them back. the question is, whether they can do it again. stephanie decker, al jazeera. volkswagen is now facing legal problems because of the emissions scandal. german prosecutors have launched an investigation into the former ceo. rob reynolds reports. >> reporter: the public prosecutor's office has announced that it is launching a criminal investigation into the former ceo of volkswagen group who resigned under pressure last week. the focus of the probe says the prosecutor's office will be on potential fraud surrounding volkswagen's now admitted scheme to cheat emissions testing by implanting special software into 11 million of its vehicles that make their diesel engines appear when tested to be less
polluting, when they were much more polluting when driven under actual driving conditions. it was less than a week when then the highly respected german executive with nearly unlimited ambitions and running a company ta sold more cars than any other car maker in the world. today he is in disgrace, out of a job, and facing potential criminal charges. and there's also news that the audi division of volkswagen has announced that 2.1 million of its vehicles are involved in this emissions testing cheating scandal as well. german authorities have given volkswagen a little more than a week to come up with a timetable, explaining how the company will bring these polluting vehicles back up to national standards for emissions. now as far as the ceo is concerned, when he resigned last week, he made a point of saying he had no knowledge of this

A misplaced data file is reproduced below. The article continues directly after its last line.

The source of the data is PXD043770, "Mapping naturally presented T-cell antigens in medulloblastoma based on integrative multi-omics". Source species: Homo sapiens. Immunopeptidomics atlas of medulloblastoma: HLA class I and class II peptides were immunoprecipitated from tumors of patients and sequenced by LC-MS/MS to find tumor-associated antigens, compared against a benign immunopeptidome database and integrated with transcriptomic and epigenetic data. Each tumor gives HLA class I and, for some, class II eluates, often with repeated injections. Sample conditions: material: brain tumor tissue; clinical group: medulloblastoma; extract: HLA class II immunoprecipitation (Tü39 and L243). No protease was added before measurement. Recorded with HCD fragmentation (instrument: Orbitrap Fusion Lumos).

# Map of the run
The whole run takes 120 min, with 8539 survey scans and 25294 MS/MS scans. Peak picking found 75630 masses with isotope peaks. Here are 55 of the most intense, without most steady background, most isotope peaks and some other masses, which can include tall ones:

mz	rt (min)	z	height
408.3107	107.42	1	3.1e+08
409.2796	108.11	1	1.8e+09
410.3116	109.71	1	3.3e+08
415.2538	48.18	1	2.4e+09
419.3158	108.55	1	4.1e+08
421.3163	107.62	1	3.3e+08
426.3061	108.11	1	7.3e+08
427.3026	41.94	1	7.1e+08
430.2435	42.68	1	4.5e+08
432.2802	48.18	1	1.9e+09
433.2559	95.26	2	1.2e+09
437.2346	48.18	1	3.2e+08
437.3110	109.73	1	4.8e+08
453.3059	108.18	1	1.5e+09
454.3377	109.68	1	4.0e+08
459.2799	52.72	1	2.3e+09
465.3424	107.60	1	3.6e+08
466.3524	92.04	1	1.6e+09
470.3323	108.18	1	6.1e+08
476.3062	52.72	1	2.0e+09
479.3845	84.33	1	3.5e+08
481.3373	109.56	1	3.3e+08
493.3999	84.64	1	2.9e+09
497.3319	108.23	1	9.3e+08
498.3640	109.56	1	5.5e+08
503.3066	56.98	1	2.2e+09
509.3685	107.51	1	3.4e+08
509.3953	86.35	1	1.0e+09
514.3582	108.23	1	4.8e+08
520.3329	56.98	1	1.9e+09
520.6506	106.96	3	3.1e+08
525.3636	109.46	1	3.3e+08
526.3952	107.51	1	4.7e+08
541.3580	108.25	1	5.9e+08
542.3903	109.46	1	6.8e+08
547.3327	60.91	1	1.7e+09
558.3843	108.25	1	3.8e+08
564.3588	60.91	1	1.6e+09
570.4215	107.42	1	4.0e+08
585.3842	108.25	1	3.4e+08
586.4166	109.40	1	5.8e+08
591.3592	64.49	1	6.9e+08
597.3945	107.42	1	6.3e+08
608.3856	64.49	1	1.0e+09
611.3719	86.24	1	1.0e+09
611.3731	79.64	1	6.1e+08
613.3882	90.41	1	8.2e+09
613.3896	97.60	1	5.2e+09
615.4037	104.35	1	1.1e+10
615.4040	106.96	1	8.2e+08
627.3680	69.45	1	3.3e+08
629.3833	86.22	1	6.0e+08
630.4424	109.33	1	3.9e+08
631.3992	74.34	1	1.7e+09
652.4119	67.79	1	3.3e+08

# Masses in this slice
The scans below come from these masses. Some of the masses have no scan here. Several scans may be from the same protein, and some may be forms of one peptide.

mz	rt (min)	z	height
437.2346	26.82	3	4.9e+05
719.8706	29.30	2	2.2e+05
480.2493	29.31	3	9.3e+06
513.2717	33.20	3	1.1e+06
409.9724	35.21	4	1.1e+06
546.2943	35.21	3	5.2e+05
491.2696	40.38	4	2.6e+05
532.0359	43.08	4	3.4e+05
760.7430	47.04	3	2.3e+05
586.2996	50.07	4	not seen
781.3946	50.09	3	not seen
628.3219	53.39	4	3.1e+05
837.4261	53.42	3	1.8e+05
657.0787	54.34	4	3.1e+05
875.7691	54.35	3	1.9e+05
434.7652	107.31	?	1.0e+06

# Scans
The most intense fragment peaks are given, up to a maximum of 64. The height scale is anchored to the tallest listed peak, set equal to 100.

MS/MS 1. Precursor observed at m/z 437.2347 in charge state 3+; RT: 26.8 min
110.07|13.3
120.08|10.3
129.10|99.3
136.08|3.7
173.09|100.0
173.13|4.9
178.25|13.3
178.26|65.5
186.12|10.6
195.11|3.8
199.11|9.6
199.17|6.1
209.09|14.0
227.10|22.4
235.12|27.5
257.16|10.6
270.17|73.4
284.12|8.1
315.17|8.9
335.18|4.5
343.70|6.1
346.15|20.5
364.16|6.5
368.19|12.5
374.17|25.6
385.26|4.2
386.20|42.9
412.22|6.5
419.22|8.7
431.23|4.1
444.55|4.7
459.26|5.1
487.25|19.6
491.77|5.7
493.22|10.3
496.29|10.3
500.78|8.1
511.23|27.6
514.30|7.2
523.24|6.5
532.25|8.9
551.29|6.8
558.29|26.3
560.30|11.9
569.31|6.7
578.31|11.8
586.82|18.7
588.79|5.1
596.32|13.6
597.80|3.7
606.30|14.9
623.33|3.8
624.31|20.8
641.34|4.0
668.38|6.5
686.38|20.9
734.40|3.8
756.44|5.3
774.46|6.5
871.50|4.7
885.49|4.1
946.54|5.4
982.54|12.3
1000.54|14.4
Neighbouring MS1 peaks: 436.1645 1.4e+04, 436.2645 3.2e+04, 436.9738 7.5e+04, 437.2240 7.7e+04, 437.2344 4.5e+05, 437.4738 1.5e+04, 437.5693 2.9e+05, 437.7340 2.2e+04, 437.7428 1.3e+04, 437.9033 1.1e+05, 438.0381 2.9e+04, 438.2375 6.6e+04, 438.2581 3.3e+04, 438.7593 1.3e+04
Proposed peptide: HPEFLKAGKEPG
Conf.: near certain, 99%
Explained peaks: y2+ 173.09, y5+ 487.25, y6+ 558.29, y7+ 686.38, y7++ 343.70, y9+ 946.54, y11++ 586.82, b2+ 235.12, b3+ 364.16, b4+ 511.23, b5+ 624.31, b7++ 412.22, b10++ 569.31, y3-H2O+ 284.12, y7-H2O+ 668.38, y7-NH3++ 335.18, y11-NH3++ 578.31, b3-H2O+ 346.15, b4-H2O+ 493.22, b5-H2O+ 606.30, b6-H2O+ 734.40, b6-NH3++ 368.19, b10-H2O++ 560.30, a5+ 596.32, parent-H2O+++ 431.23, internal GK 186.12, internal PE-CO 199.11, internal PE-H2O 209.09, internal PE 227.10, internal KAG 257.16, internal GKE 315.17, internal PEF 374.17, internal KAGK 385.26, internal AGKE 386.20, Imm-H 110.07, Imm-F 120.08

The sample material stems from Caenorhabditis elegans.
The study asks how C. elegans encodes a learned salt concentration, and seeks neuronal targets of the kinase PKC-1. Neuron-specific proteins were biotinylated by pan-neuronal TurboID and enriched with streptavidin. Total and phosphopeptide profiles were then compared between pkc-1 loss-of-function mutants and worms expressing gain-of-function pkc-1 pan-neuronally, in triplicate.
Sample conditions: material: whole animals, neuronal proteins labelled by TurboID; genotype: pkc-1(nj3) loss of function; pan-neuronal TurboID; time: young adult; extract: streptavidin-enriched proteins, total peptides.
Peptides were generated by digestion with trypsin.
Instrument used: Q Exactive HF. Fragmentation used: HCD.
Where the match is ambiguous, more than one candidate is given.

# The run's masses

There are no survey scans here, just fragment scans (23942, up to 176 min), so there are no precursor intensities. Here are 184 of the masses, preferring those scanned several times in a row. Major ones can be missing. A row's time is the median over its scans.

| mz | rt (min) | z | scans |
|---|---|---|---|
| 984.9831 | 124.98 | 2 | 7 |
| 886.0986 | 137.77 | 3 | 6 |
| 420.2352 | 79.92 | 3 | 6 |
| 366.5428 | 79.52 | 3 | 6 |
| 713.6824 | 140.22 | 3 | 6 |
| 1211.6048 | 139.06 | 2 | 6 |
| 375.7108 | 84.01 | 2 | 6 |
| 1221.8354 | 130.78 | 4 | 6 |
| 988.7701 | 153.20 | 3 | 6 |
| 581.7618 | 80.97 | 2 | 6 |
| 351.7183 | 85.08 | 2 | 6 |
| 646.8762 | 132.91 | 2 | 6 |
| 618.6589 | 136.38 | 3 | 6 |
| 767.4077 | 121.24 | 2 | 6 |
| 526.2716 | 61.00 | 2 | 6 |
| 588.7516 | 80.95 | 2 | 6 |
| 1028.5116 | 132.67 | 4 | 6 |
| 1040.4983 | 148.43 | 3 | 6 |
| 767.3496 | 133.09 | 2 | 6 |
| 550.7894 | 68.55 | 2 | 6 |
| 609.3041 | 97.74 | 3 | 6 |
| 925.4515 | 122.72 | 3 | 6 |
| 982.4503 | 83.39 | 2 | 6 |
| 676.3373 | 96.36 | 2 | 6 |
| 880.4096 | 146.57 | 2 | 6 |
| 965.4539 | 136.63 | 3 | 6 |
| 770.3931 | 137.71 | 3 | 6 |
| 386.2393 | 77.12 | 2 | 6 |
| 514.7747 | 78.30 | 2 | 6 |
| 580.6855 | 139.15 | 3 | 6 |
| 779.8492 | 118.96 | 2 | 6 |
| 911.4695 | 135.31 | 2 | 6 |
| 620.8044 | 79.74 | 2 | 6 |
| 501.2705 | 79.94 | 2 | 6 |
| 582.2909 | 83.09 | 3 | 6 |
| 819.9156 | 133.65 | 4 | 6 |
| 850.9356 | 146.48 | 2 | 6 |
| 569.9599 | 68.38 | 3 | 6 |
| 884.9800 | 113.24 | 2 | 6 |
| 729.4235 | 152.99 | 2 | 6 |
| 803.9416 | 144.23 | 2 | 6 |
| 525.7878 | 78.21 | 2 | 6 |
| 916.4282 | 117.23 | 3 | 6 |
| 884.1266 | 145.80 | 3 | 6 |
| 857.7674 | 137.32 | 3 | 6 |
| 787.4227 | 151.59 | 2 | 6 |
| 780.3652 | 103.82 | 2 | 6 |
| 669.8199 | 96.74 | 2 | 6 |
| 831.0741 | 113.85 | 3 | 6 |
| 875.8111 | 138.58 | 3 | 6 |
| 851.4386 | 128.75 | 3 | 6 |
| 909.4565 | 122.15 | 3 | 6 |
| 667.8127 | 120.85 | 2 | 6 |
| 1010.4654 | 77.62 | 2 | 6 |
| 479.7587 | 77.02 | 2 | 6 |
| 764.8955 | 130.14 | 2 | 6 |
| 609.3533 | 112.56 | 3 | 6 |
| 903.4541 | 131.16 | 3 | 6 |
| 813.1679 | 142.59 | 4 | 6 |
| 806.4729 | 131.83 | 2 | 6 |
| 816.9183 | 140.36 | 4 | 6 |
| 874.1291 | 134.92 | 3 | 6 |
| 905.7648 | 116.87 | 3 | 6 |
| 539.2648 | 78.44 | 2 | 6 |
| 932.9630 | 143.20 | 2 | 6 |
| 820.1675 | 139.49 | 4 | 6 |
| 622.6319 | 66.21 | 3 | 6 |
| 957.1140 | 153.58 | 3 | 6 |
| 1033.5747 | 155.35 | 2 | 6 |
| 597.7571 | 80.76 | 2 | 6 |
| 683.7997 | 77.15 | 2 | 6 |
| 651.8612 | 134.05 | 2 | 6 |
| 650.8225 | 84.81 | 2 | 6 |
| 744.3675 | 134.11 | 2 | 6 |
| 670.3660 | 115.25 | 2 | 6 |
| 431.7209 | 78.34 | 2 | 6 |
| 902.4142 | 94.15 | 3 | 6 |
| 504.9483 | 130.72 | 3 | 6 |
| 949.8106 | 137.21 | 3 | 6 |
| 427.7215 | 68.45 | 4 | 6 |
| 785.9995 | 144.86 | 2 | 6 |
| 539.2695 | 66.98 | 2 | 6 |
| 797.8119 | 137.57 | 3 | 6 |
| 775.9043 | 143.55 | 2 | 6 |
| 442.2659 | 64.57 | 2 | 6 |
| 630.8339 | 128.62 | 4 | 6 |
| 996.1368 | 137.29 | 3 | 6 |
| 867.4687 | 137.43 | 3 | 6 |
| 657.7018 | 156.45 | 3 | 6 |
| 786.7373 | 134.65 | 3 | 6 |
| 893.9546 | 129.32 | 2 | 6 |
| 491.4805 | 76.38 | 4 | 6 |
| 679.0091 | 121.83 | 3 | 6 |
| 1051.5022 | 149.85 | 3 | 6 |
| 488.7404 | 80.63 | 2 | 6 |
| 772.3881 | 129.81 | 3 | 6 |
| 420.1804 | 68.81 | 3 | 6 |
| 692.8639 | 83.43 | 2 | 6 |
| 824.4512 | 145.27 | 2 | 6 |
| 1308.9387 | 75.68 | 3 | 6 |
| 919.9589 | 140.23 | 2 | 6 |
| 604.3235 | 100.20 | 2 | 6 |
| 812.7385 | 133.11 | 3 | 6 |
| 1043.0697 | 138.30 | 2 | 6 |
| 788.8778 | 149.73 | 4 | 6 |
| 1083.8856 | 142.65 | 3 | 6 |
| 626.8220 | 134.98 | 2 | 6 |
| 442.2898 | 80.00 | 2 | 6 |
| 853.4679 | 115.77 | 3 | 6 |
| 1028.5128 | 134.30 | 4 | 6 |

scheme to cheat on the emissions tests, and the board of -- of directors of volkswagen, as they accepted his resignation, also said there was no evidence that they had that he had any such knowledge. now the new ceo of volkswagen group is from their porchia division, has been with the company for a number of years and he has a very large job to do. volkswagen faces more than $18 billion in potential fines in the united states alone, and since news of the scandal broke, itself share price has fallen off of a cliff. shell oil is ending its arctic drilling campaign. a project that cost the company billions of dollars and inspired many protests.
they have announced today that it has found bar less oil and gas there than expected. allen schauffler joins us live from seattle. what has happened in the arctic since shell arrived there. >> reporter: well, this is really a story about what hasn't happened. what didn't happen is they didn't find huge amounts of gas and oil where they expected to. shell had permission from the obama administration to drill x exploratory wells. they drilled one exploratory well, about 150 miles off of the coast of alaska and what they are saying is they just didn't find sufficient resources there to justify continuing. they do say that the area is under explored at this point, but richelle, they have taken